Veggie based 3D printed batteries may charge better: A new 3D printed recyclable battery could provide mobile devices with a higher capacity source of power by using electrodes created from vegetable powder.

This is according to a team of engineers directed by the University of Glasgow, that has published its discoveries in the Journal of Power Sources.

The battery was created to make more sustainable lithium-ion batteries, with the ability of storing & delivering more efficient power.

Scientists desired to expand lithium-ion batteries‘ recyclability & overcome the limits on the amount of energy modern designs can store.

This is thought to be brought about by the thickness of their electrodes. Thicker electrodes limit the movement of lithium-ions throughout the electrode, restricting the energy of lithium-ion batteries.

The scientific group filled their 3D printer with a substance they created which mixes polylactic acid, lithium-iron phosphate & carbon nanotubes.

Polylactic acid is a biodegradable matter developed from the starch of corn, sugar cane & sugar beet.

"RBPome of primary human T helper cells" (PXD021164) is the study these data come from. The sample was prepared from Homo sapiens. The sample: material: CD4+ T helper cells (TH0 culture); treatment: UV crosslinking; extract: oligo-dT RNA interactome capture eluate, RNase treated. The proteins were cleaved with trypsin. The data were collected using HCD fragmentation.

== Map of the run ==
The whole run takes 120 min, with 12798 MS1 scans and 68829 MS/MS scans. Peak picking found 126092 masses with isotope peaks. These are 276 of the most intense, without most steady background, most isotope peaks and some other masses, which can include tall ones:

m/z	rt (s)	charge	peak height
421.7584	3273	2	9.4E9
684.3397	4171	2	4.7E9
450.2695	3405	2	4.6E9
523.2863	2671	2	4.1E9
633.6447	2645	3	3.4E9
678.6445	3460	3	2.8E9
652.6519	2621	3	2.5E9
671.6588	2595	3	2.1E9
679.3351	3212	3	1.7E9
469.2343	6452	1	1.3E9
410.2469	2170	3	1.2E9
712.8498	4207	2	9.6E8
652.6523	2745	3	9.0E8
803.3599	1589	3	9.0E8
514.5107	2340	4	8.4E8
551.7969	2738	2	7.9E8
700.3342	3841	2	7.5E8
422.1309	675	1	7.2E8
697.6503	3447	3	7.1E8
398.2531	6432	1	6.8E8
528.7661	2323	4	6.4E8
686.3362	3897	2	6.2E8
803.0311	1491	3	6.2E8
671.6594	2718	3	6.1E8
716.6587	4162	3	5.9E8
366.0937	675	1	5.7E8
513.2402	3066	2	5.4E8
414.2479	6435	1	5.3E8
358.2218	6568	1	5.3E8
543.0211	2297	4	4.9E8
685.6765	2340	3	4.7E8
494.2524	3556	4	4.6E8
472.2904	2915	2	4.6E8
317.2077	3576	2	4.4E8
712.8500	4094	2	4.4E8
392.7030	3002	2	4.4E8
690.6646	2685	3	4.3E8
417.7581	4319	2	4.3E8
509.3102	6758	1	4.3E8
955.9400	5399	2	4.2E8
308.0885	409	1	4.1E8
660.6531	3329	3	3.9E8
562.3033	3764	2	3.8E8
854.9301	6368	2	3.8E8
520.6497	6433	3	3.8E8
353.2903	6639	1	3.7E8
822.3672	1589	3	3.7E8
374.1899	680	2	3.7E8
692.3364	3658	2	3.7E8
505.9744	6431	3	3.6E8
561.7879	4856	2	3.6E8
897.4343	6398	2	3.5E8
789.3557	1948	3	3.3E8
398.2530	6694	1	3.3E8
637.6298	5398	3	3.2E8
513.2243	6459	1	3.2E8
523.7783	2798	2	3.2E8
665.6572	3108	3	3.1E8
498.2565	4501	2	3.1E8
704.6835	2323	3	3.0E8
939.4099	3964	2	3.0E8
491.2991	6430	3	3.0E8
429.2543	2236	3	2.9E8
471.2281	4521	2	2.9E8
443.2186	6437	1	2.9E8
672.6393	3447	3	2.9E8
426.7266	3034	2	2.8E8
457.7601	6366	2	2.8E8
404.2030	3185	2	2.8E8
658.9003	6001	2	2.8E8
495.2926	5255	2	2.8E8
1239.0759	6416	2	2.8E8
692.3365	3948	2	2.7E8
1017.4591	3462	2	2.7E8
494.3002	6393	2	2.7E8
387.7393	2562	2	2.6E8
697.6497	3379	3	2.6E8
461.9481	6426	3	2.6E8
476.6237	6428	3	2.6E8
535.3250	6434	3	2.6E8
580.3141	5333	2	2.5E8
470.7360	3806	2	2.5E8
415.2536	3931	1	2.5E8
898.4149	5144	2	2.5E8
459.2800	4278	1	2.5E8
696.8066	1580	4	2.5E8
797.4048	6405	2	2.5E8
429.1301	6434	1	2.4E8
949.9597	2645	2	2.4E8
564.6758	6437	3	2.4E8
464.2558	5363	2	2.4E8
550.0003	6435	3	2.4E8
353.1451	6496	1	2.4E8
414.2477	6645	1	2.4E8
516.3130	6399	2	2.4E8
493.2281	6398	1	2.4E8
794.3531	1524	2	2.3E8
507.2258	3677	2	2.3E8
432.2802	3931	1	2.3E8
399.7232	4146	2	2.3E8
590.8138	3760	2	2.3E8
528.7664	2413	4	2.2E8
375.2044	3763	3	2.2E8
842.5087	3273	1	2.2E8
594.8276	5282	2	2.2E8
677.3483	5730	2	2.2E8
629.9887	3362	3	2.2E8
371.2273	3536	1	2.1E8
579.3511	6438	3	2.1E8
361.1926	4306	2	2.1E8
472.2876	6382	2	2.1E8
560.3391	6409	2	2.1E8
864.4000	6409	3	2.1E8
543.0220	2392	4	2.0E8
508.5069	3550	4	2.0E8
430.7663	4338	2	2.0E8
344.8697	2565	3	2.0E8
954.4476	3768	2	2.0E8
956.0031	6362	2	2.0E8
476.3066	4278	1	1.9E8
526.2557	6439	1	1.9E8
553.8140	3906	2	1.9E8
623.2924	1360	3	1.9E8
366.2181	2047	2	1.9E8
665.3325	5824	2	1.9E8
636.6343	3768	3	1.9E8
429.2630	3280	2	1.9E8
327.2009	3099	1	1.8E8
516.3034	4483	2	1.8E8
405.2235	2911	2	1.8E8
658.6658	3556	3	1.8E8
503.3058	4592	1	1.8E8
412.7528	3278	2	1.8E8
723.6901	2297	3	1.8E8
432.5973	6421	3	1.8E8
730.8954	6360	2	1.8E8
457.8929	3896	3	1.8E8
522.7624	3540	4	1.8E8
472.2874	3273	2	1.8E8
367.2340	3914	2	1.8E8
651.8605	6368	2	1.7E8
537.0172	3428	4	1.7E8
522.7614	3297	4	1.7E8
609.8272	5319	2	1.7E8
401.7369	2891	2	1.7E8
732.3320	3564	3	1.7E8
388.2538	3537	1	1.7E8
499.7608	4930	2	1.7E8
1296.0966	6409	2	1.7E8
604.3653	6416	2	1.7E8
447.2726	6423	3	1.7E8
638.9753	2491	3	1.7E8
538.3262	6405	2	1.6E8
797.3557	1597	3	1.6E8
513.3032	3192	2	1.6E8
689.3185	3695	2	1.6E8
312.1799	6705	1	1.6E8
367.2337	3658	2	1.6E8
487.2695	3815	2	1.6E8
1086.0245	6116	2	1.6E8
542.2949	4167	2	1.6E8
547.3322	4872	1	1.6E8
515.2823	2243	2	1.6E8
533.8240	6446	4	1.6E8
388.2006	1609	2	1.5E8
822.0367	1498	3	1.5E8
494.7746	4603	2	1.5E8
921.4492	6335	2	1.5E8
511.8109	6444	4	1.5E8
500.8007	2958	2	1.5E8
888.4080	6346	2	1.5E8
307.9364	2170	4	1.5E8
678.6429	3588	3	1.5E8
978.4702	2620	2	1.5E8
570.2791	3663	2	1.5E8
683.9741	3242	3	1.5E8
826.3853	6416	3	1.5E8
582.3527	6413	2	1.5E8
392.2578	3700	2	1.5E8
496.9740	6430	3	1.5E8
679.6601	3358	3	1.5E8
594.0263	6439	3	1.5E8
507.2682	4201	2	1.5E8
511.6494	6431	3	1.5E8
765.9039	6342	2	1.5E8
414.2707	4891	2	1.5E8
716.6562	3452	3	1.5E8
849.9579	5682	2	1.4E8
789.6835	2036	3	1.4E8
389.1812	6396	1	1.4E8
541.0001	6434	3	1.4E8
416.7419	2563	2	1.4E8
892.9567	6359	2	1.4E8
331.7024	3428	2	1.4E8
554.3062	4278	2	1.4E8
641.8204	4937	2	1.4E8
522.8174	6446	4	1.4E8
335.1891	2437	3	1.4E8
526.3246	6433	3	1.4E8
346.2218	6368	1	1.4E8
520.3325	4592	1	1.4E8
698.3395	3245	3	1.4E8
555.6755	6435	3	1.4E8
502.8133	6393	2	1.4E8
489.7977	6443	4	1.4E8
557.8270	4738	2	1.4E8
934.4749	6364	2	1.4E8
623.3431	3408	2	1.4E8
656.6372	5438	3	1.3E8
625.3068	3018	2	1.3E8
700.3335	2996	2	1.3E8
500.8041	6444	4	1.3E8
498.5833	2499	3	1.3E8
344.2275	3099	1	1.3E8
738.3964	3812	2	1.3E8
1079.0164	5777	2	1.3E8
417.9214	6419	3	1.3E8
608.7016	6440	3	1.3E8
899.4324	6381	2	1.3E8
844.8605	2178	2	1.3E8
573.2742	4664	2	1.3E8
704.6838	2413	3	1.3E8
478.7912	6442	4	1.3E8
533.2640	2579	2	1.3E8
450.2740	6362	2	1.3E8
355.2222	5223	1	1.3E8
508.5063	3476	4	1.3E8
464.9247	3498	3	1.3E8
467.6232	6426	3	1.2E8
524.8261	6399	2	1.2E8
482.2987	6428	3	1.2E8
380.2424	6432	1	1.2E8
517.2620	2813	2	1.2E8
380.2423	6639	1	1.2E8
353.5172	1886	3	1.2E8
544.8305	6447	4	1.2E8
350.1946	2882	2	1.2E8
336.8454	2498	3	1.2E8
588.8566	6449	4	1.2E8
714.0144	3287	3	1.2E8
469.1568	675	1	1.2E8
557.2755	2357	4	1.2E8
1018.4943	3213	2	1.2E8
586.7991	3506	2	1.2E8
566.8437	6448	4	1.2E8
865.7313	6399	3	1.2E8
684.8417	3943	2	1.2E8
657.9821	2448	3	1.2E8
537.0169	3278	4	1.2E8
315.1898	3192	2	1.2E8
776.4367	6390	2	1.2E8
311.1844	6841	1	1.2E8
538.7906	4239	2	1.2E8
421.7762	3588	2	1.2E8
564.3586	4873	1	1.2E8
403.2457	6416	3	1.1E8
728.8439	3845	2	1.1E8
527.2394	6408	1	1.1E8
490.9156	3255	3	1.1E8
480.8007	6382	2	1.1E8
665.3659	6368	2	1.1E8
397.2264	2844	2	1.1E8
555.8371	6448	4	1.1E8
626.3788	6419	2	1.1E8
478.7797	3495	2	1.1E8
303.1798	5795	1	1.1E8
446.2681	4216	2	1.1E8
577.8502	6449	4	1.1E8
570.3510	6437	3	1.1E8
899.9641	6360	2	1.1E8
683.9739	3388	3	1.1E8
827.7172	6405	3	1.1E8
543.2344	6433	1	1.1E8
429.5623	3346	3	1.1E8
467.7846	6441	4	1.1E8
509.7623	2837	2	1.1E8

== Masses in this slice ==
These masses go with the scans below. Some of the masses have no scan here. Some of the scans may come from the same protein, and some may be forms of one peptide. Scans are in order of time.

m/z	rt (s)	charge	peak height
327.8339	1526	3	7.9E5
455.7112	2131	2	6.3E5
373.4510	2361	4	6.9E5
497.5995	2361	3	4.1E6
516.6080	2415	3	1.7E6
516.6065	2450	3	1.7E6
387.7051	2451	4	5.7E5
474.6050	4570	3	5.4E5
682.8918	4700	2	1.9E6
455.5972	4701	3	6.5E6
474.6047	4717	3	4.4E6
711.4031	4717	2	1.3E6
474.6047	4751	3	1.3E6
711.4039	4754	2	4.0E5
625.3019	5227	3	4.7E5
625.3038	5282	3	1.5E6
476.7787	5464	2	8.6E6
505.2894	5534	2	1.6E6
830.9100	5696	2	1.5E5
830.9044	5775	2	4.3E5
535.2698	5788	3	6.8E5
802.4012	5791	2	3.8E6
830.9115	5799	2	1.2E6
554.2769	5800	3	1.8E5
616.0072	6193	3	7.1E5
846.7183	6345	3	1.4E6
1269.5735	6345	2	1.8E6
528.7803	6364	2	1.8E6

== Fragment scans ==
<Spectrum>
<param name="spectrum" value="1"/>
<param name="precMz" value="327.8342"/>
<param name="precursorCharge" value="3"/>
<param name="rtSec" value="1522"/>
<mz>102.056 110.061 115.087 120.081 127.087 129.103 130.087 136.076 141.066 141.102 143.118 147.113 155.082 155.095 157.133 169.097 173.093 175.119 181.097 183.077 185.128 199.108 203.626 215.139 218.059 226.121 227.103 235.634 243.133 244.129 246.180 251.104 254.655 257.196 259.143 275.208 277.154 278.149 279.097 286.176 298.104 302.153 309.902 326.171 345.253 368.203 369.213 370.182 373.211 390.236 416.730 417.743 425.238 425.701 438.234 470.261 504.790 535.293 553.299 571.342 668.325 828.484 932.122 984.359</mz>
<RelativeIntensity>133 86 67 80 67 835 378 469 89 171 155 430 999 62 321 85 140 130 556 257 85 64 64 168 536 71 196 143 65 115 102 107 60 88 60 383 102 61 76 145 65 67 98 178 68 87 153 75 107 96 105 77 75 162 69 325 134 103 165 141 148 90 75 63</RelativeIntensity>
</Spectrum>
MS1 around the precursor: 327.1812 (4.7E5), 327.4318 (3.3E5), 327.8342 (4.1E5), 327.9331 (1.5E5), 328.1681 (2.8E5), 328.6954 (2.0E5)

The new battery testing exhibited its performance is nearly two to three times higher than a conventional lithium-ion battery.

University of Glasgow’s James Watt School of Engineering, Dr Shanmugam Kumar stated: “The 3D printing process we’ve used in this research gives us a remarkable amount of control over the electrodes’ porosity, allowing us to engineer very precisely a new metamaterial capable of addressing some of the shortcomings of the current generation of lithium-ion batteries.

“We’ve created a battery with a high specific capacity and areal capacity with excellent cyclability.”

Veggie based 3D printed batteries may charge better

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